Against this contingency, however, I have provided a tube hold-down structure comprising a hold-down plate 177, or foot-plate, angularly mounted on the lower end of a rocker arm 178 pivotally mounted on a cross-pin 179 spanning the radial arms 111, the upper end of the arm being biased upwardly by a tension spring 180.

The foot plate 177, as is shown most clearly in FIG- URE 5, includes a central radial slot 181 to avoid interference with the plunger stem 103.

As the plunger is depressed from its uppermost position, as shown in FIGURE 1, the foot plate 177 rides downwardly with the plunger until the foot plate encounters the upper end 185 of the ink tube. At this juncture, the foot plate 177 is in a horizontal attitude. Then, under the downward urgency on the foot plate exerted by the spring 180, the foot plate presses downwardly on the tube, creating an even tighter seal between the tube and the turntable, and positively preventing any tendency of the tube to rise under the hydrostatic forces caused by the compression of the ink by the plunger.

It can therefore be seen that I have provided a printing ink dispenser which is not only reliable in operation but which also readily enables an operator to mix inks of many different colors with great precision.

What is claimed is:

1. A printing ink dispenser comprising:

a. a frame including a horizontal base plate and a vertical post;

a vertical plunger translatably mounted on said post;

c. a turntable rotatably mounted on said base plate, said turntable including a plurality of openings around the turntable periphery and having mounted thereon, below each of said openings, means for selectively covering and uncovering said openings, said means comprising,

(1) a spring-biased cut-off plate slidably mounted on said turntable for movement between a first location covering said opening and a second location removed therefrom, and,

(2) a blade having an orifice substantially equal in area to the area of said opening, said orifice being disposed in substantial registry with said opening as said blade is urged against said cutoff plate and biases said cut-off plate from said first location to said second location;

d. a plurality of vertical collars mounted around the periphery of said turntable, each of said collars having a diameter sufficient to receive a tube containing printing ink, each of the tubes having an outlet on the lower end in registry with a corresponding one of said openings; and,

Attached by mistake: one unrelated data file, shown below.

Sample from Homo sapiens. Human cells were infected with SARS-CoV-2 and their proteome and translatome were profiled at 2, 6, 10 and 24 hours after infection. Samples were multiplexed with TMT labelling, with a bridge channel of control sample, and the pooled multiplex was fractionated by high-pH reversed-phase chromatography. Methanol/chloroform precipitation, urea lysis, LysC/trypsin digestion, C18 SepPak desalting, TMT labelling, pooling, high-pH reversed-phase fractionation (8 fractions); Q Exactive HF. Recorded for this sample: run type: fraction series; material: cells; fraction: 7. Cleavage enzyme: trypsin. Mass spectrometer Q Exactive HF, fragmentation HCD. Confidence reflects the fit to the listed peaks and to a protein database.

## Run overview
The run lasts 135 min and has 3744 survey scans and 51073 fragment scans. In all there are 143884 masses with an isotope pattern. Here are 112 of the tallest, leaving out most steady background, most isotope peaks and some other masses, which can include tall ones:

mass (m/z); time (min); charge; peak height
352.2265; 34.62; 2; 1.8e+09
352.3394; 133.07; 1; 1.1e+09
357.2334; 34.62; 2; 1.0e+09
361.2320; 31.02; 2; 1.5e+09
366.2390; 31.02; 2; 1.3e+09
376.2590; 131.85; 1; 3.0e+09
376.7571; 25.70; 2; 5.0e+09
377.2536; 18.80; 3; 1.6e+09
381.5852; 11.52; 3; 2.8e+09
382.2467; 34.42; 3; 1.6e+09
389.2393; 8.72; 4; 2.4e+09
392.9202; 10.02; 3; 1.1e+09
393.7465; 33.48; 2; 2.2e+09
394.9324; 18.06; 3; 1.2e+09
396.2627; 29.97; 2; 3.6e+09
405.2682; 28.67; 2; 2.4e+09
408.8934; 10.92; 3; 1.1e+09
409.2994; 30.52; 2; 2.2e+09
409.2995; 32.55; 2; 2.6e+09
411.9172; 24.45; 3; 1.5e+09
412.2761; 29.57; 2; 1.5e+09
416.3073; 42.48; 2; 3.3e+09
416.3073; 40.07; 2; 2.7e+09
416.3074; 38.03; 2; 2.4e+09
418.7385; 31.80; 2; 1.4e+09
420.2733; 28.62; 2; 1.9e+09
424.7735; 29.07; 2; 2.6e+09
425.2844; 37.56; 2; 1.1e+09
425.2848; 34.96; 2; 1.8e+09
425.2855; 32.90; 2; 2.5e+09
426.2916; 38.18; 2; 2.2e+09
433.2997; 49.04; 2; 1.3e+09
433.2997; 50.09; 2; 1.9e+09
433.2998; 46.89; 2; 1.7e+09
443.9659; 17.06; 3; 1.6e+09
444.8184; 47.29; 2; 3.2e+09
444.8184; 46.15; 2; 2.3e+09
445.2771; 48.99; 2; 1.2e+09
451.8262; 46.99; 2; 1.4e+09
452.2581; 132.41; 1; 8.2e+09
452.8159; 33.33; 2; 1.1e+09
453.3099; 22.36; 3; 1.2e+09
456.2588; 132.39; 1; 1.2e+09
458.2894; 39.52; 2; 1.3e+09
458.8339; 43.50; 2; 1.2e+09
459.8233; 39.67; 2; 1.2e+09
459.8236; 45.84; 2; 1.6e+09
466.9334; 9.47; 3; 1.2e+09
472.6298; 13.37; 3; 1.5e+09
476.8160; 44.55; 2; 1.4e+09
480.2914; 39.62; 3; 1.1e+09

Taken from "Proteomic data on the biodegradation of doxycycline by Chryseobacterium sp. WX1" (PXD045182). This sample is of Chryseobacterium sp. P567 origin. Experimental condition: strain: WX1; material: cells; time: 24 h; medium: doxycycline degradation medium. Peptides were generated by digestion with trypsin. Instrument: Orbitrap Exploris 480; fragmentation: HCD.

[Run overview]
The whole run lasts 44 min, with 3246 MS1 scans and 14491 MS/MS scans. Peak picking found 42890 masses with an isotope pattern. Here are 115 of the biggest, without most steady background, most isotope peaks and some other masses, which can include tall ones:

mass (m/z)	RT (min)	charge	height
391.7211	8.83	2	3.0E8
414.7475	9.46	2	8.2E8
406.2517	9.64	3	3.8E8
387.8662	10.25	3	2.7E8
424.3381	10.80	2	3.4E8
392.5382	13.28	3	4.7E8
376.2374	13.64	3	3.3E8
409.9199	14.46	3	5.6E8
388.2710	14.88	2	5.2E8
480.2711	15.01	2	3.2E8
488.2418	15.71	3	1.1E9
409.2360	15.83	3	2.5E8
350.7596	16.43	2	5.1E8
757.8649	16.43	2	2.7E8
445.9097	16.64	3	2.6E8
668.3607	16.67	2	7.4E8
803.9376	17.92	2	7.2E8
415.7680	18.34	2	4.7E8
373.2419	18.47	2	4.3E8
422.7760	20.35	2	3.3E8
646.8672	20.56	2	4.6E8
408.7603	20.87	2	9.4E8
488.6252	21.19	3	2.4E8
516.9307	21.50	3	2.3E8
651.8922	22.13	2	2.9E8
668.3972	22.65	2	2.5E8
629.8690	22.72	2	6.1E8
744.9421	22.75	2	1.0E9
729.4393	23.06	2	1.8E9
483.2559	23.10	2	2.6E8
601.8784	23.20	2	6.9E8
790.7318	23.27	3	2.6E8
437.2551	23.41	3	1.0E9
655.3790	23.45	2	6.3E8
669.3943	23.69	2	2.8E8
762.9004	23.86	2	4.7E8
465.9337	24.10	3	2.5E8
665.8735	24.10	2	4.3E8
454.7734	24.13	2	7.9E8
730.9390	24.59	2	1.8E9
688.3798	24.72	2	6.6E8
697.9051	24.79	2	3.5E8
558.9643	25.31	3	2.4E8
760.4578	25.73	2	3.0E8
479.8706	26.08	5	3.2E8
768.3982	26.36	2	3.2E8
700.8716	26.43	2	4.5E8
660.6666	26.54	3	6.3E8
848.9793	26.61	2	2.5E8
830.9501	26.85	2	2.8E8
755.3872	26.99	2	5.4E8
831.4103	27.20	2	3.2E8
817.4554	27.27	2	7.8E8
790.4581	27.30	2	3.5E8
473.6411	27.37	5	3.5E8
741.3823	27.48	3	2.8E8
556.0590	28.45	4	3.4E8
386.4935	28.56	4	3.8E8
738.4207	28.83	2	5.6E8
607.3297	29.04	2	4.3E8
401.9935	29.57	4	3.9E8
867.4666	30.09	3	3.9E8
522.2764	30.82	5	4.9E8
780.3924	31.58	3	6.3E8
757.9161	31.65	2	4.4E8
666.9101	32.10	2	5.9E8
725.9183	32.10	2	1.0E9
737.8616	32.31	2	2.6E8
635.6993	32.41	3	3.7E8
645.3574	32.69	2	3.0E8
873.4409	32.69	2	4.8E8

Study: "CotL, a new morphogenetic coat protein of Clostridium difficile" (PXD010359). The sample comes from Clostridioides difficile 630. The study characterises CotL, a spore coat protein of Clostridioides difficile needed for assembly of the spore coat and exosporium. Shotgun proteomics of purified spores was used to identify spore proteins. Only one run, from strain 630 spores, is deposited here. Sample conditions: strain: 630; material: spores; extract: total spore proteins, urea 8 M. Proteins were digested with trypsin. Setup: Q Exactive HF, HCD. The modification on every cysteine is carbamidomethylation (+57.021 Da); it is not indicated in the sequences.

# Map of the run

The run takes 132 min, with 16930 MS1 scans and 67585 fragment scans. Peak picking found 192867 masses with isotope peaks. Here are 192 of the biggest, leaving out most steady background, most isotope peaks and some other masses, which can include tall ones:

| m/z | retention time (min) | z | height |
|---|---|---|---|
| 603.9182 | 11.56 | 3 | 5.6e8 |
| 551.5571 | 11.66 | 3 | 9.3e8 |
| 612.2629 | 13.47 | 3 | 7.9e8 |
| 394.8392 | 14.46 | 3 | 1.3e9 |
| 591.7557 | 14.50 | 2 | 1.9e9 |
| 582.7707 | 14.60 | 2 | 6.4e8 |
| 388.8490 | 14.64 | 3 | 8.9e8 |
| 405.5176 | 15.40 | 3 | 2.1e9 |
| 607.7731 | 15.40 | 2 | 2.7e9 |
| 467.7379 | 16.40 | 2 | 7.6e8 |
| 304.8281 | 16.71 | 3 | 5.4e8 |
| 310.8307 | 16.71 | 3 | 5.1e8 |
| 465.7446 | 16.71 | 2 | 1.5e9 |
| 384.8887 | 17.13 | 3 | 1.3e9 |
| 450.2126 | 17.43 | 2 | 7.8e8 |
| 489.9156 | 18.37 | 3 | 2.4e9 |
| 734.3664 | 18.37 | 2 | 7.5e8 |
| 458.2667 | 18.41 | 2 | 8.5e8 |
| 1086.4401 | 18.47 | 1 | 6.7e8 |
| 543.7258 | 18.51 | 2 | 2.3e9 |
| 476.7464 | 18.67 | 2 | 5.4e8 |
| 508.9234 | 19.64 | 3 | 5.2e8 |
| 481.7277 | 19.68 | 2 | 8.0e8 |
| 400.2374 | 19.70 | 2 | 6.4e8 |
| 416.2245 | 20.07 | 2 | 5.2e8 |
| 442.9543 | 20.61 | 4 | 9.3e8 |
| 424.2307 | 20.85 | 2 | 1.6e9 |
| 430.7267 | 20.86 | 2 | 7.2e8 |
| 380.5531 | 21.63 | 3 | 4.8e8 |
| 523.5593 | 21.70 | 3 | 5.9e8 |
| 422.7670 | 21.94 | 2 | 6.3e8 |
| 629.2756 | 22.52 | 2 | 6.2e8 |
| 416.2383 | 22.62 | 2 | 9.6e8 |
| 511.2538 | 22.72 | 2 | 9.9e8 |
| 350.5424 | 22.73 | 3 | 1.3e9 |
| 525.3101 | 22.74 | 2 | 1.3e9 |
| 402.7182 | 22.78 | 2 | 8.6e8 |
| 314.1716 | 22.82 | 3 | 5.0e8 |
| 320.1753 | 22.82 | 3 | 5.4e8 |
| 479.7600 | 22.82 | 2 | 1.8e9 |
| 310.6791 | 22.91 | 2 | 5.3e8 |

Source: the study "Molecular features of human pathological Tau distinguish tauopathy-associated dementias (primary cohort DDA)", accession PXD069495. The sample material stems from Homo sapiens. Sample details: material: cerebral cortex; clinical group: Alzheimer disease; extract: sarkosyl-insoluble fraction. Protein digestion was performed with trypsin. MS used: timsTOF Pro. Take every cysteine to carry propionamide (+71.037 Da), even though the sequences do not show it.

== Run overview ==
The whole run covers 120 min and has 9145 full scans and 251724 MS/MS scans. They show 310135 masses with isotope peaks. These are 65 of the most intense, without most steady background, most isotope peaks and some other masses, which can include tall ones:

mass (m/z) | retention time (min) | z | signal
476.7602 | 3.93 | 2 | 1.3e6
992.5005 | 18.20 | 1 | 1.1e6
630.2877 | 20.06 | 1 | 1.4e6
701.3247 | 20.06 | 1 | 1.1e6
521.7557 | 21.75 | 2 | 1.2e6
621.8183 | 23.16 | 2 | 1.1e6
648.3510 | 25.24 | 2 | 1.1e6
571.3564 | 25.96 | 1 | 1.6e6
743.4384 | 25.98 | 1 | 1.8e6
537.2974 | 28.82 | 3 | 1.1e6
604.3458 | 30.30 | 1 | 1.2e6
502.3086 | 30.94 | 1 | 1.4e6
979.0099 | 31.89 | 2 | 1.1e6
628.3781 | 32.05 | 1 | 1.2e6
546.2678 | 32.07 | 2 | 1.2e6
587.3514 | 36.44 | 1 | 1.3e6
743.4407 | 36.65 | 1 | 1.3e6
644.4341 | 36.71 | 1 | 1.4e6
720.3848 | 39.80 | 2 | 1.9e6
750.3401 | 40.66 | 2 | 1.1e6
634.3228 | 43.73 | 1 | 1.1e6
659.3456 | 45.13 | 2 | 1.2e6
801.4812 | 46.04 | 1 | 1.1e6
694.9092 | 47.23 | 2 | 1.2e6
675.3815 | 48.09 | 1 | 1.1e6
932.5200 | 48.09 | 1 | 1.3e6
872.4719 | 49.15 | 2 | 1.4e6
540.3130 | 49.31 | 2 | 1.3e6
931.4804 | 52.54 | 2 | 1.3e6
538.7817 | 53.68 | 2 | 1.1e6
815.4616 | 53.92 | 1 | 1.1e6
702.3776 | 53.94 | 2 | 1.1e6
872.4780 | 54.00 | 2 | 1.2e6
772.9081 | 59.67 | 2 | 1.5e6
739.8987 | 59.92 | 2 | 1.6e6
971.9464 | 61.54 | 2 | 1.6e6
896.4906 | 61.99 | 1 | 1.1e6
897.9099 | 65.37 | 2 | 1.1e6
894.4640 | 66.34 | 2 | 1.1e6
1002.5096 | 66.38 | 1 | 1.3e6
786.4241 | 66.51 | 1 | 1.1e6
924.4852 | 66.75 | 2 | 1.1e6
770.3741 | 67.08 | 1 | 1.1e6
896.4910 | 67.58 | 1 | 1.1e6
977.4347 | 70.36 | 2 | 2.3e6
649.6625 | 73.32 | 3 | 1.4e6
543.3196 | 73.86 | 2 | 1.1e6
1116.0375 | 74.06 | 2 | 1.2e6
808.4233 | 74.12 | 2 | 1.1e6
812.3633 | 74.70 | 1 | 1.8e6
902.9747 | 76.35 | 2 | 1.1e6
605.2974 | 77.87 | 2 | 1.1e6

e. means for translating said plunger between a first position removed from a subjacent one of said ink tubes and a second position wherein said plunger enters said tube and ejects the printing ink therefrom through a registering one of said openings and through said orifice as said cut-off plate is biased to said second location.

2. The device of claim 1 further characterized by a spring-biased'foot plate pivota-lly mounted on said post, said foot plate being movable between an upper location removed from the top of said tube and a lower location in engagement with the top of said tube in dependence upon the movement of said plunger between said first position and said second position.

3. The device of claim 1 further characterized by means adjustably mounted on said plunger for indicating the extent of vertical movement of said plunger relative to said post.

References Cited by the Examiner UNITED STATES PATENTS 295,492 3/1884 Grout 222136 901,061 10/1908 Belcher 222327 1,015,395 1/1912 Newton 222-391 1,447,321 3/1923 Powell et a1. 222144 2,438,843 3/1948 Correa 222-391 2,665,823 1/1954 Fossa 222144 X 2,776,075 1/1957 Etter 222-49 X 2,985,339 5/1961 Fischer et al 222-47 X 3,029,847 4/1962 Baudhuin et a1. 222-144 X 3,064,864 11/1962 ONeill 222-309 X 3,105,620 10/1963 Atkins et al. 222-561 X FOREIGN PATENTS 555.582 1/1957 Italy.

RAPHAEL M. LUPO, Primary Examiner.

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US3626462 *Sep 11, 1969Dec 7, 1971Dennison Mfg CoMulticolor marking system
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U.S. Classification222/49, 101/103, 222/505, 222/309, 222/561, 222/391, 222/144, 222/327, 222/136, 222/511
International ClassificationB41F31/00
Cooperative ClassificationB41F31/00
European ClassificationB41F31/00